Interspersed with her exploration of the layers of her brother’s life, Carson similarly examines the layers of each individual word in Catullus’ elegy. Rather than attempting a simple translation, Carson displays entire dictionary entries on each Latin word in sequence with its appearance in Catullus’ poem. For the word “aequora,” for instance, she not only includes the direct definition—“a smooth or level surface”—but also an example of its usage, the translation of which is: “have we made it across the vast plain of night?” By including these long definitions alongside her own prose poems, Carson encourages a reading of each definition as if it were a poem in itself. Moreover, in presenting the many possible meanings of each Latin word, Carson creates a kind of translation that allows for the nuances that she feels are lost in any attempt to translate Catullus into English.
Carson also brings her translator’s eye to the words of her emotionally and physically distant brother. “Because our conversations were few (he phoned me maybe 5 times in 22 years) I study his sentences the ones I remember as if I’d been asked to translate them,” she writes. In translating, it is necessary to parse each word in an attempt to understand how it relates, thematically and grammatically, to every other word in the poem in which it appears. Carson studies with similar rigor each inexplicable decision her brother made and every conversation she had with him. Definition by definition, poem by poem, Carson slowly creates a portrait, not of her deceased brother’s personality or character, but of the effect of his absence on his family, both before and after his death.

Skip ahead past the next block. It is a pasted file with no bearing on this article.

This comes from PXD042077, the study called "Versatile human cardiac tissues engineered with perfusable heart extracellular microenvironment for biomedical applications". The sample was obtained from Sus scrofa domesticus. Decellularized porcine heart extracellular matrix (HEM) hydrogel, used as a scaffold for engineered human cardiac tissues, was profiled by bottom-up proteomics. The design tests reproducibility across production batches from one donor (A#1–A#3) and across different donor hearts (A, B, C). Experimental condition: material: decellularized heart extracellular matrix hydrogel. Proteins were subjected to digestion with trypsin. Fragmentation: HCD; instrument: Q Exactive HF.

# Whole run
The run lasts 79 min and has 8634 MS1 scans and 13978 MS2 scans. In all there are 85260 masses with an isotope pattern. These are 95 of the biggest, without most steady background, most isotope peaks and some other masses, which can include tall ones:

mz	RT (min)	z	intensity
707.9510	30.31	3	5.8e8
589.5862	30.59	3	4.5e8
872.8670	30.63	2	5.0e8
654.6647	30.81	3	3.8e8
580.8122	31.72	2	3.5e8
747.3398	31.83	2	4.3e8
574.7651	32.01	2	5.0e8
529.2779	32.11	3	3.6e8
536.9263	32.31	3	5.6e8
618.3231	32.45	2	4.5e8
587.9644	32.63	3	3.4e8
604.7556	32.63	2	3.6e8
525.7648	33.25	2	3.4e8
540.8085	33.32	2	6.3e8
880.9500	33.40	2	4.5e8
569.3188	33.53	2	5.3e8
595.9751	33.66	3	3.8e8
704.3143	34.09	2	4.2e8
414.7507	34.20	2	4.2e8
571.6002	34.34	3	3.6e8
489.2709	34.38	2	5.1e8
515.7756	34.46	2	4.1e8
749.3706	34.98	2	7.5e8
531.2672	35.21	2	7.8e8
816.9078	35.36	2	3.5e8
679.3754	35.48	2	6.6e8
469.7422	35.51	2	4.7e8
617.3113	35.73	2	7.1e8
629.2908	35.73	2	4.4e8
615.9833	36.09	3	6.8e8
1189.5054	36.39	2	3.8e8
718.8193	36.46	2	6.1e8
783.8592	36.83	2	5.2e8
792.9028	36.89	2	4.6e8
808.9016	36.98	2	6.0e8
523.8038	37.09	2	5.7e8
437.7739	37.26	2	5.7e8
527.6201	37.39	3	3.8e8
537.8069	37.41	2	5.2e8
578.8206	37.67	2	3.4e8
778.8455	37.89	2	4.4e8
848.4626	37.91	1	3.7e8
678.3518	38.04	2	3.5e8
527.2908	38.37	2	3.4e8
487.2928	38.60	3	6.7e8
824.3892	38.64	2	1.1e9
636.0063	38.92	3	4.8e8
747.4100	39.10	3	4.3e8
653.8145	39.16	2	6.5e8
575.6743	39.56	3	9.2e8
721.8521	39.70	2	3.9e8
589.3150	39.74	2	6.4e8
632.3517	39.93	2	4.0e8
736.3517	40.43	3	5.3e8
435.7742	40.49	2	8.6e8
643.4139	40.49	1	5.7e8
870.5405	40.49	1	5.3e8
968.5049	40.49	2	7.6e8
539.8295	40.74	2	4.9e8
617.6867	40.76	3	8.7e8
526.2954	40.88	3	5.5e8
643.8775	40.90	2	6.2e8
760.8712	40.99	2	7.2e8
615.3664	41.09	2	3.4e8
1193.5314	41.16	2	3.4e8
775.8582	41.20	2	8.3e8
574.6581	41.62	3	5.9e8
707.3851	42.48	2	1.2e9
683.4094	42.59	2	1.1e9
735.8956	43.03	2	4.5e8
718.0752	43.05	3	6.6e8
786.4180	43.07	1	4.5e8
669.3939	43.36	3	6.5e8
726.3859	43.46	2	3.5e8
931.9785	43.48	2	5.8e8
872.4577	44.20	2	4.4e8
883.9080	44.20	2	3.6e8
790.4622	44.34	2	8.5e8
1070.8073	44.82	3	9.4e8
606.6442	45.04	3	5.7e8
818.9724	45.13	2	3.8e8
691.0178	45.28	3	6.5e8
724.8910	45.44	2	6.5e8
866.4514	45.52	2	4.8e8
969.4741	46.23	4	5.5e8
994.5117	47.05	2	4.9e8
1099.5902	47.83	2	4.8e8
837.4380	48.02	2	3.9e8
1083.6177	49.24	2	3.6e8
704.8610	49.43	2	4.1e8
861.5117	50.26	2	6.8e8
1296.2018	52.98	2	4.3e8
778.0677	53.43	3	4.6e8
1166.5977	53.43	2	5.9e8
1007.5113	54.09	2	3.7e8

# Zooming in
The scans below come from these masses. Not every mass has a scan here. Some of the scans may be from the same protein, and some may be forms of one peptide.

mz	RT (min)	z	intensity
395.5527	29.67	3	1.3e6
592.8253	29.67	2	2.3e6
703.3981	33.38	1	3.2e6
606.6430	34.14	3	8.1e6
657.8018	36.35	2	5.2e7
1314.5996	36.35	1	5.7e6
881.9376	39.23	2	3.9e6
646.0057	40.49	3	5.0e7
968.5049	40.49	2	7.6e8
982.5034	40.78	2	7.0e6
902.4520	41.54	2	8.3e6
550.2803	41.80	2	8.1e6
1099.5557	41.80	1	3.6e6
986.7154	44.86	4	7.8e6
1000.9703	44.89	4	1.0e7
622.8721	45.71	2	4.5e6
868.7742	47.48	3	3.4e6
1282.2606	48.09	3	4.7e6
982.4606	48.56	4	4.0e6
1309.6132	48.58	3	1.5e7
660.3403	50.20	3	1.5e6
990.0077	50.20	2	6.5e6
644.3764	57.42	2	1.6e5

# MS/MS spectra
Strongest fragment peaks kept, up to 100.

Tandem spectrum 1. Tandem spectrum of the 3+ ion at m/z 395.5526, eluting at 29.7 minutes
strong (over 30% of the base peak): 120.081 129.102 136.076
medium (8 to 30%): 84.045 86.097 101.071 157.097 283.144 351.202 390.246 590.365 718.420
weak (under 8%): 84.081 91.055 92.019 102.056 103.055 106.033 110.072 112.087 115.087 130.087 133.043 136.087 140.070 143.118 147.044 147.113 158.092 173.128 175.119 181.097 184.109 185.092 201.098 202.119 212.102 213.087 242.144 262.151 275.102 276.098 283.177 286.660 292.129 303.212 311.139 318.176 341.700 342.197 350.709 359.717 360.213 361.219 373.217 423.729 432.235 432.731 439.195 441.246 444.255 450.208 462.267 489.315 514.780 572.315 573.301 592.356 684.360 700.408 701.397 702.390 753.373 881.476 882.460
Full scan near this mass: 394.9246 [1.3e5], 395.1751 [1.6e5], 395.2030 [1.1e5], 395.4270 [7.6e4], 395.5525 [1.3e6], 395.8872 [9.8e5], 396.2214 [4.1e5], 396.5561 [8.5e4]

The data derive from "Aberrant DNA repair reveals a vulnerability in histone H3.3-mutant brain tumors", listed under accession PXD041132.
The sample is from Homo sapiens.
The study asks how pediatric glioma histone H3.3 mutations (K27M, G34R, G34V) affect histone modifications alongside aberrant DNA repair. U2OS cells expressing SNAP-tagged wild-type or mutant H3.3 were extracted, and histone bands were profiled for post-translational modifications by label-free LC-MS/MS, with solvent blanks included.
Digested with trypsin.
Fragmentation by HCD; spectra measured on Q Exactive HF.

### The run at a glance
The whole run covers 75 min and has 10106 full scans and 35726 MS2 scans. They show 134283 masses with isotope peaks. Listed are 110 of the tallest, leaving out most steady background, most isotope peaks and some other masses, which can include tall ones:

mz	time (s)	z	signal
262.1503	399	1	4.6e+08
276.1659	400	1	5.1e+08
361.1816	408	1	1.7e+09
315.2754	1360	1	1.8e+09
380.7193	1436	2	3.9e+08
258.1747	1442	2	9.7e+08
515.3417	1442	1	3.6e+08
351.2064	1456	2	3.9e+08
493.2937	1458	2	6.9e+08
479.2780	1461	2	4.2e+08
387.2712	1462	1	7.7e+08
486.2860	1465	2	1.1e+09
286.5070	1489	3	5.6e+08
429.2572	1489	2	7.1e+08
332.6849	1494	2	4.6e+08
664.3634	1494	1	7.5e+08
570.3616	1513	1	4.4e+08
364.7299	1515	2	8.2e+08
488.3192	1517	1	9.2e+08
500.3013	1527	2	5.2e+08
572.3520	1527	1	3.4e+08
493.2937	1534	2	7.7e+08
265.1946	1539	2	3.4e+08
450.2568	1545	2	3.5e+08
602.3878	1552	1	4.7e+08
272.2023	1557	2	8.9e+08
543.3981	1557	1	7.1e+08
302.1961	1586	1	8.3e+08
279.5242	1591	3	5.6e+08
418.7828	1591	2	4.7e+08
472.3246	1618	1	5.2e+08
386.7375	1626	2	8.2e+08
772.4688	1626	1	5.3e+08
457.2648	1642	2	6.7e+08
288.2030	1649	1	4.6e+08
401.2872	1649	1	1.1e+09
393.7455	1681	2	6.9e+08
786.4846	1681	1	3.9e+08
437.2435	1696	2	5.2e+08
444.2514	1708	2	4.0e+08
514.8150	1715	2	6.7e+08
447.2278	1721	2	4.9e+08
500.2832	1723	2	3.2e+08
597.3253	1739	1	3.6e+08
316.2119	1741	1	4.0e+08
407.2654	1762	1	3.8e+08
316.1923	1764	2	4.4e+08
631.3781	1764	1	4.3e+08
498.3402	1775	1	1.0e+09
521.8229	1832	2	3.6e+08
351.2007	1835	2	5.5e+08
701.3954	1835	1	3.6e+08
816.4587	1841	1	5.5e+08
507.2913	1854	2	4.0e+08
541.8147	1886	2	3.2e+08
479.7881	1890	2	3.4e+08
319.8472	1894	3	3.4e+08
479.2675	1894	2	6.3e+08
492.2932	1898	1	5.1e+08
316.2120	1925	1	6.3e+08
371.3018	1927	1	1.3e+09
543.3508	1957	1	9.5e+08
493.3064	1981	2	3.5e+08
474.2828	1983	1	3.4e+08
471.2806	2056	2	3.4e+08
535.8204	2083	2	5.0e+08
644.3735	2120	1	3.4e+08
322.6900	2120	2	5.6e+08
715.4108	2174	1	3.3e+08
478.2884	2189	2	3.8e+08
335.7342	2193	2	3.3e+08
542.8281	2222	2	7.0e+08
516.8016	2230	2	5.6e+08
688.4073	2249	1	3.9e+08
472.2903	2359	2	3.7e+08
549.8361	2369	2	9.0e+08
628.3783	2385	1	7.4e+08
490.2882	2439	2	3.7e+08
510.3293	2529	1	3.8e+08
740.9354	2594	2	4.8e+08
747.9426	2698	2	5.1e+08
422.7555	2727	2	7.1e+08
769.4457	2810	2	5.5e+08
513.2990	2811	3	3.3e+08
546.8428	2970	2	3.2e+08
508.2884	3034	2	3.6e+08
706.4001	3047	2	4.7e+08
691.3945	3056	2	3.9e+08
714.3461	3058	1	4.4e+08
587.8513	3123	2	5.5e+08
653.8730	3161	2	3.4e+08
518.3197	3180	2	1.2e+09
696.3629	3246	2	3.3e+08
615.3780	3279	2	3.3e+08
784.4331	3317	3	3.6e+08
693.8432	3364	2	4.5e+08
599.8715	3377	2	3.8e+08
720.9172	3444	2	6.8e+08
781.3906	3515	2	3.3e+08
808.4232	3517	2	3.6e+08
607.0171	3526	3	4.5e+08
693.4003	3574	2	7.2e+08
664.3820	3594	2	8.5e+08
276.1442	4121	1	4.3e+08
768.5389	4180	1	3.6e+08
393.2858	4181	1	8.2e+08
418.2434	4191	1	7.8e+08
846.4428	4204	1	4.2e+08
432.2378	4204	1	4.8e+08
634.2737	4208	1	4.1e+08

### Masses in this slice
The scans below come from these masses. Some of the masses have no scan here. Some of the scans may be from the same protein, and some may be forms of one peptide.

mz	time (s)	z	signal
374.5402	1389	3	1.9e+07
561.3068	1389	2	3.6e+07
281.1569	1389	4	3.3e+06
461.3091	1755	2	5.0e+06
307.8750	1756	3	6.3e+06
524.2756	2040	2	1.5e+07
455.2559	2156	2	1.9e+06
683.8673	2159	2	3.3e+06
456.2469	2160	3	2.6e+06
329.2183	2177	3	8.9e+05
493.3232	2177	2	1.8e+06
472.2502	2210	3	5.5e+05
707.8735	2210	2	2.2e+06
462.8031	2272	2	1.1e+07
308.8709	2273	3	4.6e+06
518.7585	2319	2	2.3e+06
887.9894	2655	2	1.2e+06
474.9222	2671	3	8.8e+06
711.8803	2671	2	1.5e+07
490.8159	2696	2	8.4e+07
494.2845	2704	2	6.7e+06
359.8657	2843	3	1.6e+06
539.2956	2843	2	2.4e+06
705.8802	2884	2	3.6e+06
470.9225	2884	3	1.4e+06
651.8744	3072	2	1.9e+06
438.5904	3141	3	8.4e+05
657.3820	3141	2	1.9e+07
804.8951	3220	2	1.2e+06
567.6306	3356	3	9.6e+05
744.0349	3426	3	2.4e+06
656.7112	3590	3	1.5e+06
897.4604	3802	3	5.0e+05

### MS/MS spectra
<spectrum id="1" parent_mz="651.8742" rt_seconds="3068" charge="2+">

Early on, Carson uses history as a way into her discussion of elegy, focusing on the Greek writer Herodotos: “Herodotos is an historian who trains you as you read. It is a process of asking, searching, collecting, doubting, striving, testing, blaming and above all standing amazed at the strange things humans do.” The study of history often raises more questions, Herodotos argues, than it resolves. Carson’s elegy is indeed similar to Herodotos’ concept of history. Although she does not fully arrive at an understanding of her brother’s life, Carson seems to find consolation through the very process that Herodotos describes. In its collage of images, definitions, and poetry, “Nox,” creates a powerful visual and literary rendering of this poet’s searching, collecting, doubting, and blaming in the wake of the death of her mysterious but much mourned brother.
—Staff writer Rachel A. Burns can be reached at firstname.lastname@example.org.